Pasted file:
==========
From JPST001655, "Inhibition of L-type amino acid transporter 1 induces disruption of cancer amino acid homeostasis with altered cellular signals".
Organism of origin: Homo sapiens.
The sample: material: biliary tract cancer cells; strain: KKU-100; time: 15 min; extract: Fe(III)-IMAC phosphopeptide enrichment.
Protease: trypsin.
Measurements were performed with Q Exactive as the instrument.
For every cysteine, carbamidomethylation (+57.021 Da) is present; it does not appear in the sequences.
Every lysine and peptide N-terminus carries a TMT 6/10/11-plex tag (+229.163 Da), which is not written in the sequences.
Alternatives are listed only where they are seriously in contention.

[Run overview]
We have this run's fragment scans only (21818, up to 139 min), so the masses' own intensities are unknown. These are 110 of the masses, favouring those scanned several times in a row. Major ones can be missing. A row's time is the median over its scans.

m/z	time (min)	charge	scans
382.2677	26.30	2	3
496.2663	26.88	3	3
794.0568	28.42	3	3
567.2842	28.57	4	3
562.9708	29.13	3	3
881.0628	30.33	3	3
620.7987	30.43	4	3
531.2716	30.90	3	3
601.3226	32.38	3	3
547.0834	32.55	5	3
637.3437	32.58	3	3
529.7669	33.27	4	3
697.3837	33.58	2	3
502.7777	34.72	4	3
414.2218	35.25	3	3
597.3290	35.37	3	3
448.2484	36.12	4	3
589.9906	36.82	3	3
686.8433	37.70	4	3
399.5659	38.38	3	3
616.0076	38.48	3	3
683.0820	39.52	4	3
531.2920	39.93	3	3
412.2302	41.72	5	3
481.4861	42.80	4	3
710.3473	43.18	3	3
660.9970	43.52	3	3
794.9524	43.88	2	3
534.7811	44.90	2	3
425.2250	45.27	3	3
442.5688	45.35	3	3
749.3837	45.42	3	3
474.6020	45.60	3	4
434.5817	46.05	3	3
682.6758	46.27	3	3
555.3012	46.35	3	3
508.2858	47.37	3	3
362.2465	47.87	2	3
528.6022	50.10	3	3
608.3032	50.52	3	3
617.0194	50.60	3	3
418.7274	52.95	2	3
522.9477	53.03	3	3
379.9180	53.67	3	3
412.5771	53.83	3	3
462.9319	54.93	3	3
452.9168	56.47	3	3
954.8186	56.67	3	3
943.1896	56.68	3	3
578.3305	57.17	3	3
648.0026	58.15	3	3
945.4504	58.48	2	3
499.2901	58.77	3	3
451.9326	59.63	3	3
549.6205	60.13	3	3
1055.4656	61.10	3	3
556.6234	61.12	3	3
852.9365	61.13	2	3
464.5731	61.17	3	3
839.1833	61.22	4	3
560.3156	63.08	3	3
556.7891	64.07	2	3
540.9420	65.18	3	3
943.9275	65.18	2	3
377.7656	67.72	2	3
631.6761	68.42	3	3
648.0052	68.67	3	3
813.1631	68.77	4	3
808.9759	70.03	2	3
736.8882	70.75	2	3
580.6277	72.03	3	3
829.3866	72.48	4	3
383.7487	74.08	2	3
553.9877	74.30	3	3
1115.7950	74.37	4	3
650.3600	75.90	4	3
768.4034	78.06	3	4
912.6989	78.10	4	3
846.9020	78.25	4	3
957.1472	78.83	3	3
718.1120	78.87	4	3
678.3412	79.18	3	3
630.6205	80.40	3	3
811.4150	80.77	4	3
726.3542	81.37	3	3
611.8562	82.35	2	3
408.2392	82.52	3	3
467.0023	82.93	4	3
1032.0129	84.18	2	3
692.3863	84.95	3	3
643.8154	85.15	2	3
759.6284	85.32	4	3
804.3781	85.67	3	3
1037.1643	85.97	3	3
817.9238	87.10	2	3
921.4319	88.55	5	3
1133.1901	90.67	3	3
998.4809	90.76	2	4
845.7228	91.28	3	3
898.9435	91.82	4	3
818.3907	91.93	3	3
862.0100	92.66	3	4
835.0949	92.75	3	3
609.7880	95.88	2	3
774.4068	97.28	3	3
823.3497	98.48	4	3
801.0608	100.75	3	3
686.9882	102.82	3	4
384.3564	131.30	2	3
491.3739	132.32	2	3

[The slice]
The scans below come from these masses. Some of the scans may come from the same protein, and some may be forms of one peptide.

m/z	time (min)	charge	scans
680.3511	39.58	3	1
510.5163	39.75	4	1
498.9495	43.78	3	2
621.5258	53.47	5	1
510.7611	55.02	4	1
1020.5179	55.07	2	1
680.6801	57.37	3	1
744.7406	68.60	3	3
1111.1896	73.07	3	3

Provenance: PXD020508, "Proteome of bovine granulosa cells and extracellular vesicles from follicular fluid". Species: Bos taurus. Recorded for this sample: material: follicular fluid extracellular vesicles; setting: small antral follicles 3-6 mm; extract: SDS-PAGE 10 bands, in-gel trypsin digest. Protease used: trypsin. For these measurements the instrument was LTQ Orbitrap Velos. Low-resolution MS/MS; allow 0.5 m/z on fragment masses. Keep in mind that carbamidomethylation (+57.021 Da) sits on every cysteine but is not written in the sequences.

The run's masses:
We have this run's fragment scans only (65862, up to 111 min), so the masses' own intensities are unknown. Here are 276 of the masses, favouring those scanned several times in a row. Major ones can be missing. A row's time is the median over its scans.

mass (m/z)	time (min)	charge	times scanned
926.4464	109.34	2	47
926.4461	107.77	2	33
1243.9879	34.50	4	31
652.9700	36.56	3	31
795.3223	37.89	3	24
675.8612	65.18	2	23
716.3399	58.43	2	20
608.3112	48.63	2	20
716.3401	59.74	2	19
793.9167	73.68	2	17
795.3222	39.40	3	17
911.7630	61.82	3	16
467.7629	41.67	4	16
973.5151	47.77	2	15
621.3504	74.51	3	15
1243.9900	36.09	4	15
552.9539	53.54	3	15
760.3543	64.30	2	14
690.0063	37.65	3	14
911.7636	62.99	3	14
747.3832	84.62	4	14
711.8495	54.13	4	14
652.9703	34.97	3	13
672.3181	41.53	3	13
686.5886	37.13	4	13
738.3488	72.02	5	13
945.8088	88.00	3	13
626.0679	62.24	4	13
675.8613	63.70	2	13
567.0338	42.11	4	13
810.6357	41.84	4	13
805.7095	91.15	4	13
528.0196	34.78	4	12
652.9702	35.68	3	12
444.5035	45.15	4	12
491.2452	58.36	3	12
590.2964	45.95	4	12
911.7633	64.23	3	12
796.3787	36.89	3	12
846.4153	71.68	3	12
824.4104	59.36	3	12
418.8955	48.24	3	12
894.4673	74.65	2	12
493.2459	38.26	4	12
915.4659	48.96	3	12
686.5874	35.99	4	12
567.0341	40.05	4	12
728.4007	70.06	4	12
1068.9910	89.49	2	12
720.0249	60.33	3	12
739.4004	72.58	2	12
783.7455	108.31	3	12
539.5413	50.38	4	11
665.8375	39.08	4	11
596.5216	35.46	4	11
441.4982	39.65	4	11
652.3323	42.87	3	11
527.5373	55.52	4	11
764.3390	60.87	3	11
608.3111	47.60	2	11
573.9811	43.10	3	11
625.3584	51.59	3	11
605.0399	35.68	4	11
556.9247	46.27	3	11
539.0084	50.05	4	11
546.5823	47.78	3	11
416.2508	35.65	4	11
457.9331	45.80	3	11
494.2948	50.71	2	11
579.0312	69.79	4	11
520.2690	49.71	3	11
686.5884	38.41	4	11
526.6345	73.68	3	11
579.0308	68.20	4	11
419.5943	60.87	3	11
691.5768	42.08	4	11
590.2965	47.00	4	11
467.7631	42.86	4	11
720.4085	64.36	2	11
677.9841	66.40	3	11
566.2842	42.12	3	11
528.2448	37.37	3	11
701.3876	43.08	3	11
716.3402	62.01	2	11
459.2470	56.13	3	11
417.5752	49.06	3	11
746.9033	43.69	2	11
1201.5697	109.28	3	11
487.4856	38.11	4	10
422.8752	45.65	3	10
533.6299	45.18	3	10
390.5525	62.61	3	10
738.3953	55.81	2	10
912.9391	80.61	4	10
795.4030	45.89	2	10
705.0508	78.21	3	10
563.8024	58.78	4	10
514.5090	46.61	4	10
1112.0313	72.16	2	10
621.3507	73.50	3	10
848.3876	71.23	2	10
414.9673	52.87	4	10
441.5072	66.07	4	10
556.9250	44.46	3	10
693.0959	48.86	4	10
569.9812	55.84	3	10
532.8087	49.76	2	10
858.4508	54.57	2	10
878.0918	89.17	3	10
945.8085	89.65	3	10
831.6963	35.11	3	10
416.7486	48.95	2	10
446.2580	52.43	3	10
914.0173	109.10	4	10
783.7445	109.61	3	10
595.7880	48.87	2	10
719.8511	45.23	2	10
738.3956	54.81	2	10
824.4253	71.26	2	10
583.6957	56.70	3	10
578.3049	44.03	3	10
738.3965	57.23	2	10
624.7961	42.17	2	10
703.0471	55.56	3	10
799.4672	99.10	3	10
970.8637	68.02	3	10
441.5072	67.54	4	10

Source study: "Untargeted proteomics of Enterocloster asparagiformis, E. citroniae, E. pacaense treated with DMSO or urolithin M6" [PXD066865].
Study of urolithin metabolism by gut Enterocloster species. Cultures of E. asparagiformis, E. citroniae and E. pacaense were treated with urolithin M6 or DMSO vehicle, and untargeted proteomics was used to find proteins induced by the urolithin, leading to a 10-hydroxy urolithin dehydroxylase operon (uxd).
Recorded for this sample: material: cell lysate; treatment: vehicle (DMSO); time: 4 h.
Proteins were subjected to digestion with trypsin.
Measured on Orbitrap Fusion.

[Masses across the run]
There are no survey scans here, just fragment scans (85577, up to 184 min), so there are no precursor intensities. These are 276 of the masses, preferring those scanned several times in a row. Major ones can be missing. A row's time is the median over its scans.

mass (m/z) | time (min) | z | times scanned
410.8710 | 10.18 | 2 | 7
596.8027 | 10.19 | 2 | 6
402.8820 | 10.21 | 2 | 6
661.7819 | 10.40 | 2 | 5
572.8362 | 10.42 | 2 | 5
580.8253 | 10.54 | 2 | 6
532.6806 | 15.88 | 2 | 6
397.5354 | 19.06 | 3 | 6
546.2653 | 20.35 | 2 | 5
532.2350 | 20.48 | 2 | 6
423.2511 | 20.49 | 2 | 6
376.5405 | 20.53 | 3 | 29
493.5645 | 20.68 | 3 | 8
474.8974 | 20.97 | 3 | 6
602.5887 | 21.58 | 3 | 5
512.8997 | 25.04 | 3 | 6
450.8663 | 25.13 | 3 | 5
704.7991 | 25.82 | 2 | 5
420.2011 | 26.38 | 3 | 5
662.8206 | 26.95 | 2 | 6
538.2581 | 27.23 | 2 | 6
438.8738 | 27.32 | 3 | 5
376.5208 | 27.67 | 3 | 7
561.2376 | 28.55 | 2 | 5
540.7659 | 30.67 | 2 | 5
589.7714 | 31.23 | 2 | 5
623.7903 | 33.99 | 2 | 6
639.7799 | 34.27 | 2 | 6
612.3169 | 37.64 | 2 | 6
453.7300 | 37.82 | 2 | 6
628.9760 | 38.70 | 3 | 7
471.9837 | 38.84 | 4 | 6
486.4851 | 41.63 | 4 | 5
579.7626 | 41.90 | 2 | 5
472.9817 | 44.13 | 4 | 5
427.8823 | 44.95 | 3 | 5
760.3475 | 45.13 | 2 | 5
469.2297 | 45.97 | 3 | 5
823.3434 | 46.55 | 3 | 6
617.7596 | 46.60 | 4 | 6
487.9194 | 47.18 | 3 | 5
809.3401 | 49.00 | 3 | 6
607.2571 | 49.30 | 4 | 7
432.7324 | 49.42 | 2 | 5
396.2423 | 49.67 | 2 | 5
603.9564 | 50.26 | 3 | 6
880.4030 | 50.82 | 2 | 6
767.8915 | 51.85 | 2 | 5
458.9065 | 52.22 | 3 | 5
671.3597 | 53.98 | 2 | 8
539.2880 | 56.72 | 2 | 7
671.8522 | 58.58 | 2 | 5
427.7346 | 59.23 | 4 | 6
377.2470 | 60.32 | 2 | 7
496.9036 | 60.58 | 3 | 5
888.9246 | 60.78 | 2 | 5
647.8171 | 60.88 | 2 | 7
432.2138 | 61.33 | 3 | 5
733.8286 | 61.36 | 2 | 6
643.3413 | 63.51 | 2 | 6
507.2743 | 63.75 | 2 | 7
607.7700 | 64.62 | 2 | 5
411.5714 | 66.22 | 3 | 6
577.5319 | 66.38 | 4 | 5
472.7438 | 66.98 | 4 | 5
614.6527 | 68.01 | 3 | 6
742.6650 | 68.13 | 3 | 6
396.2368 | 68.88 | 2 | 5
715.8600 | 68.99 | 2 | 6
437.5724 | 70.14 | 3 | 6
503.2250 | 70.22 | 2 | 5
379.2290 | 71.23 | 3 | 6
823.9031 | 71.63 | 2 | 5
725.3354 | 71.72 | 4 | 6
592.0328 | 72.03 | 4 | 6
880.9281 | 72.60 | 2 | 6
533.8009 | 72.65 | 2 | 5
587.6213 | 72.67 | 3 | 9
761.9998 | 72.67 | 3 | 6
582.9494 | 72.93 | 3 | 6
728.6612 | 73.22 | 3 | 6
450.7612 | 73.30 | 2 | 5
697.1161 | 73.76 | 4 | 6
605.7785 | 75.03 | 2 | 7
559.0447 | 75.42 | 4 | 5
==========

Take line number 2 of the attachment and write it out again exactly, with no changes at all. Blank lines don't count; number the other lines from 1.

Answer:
Organism of origin: Homo sapiens.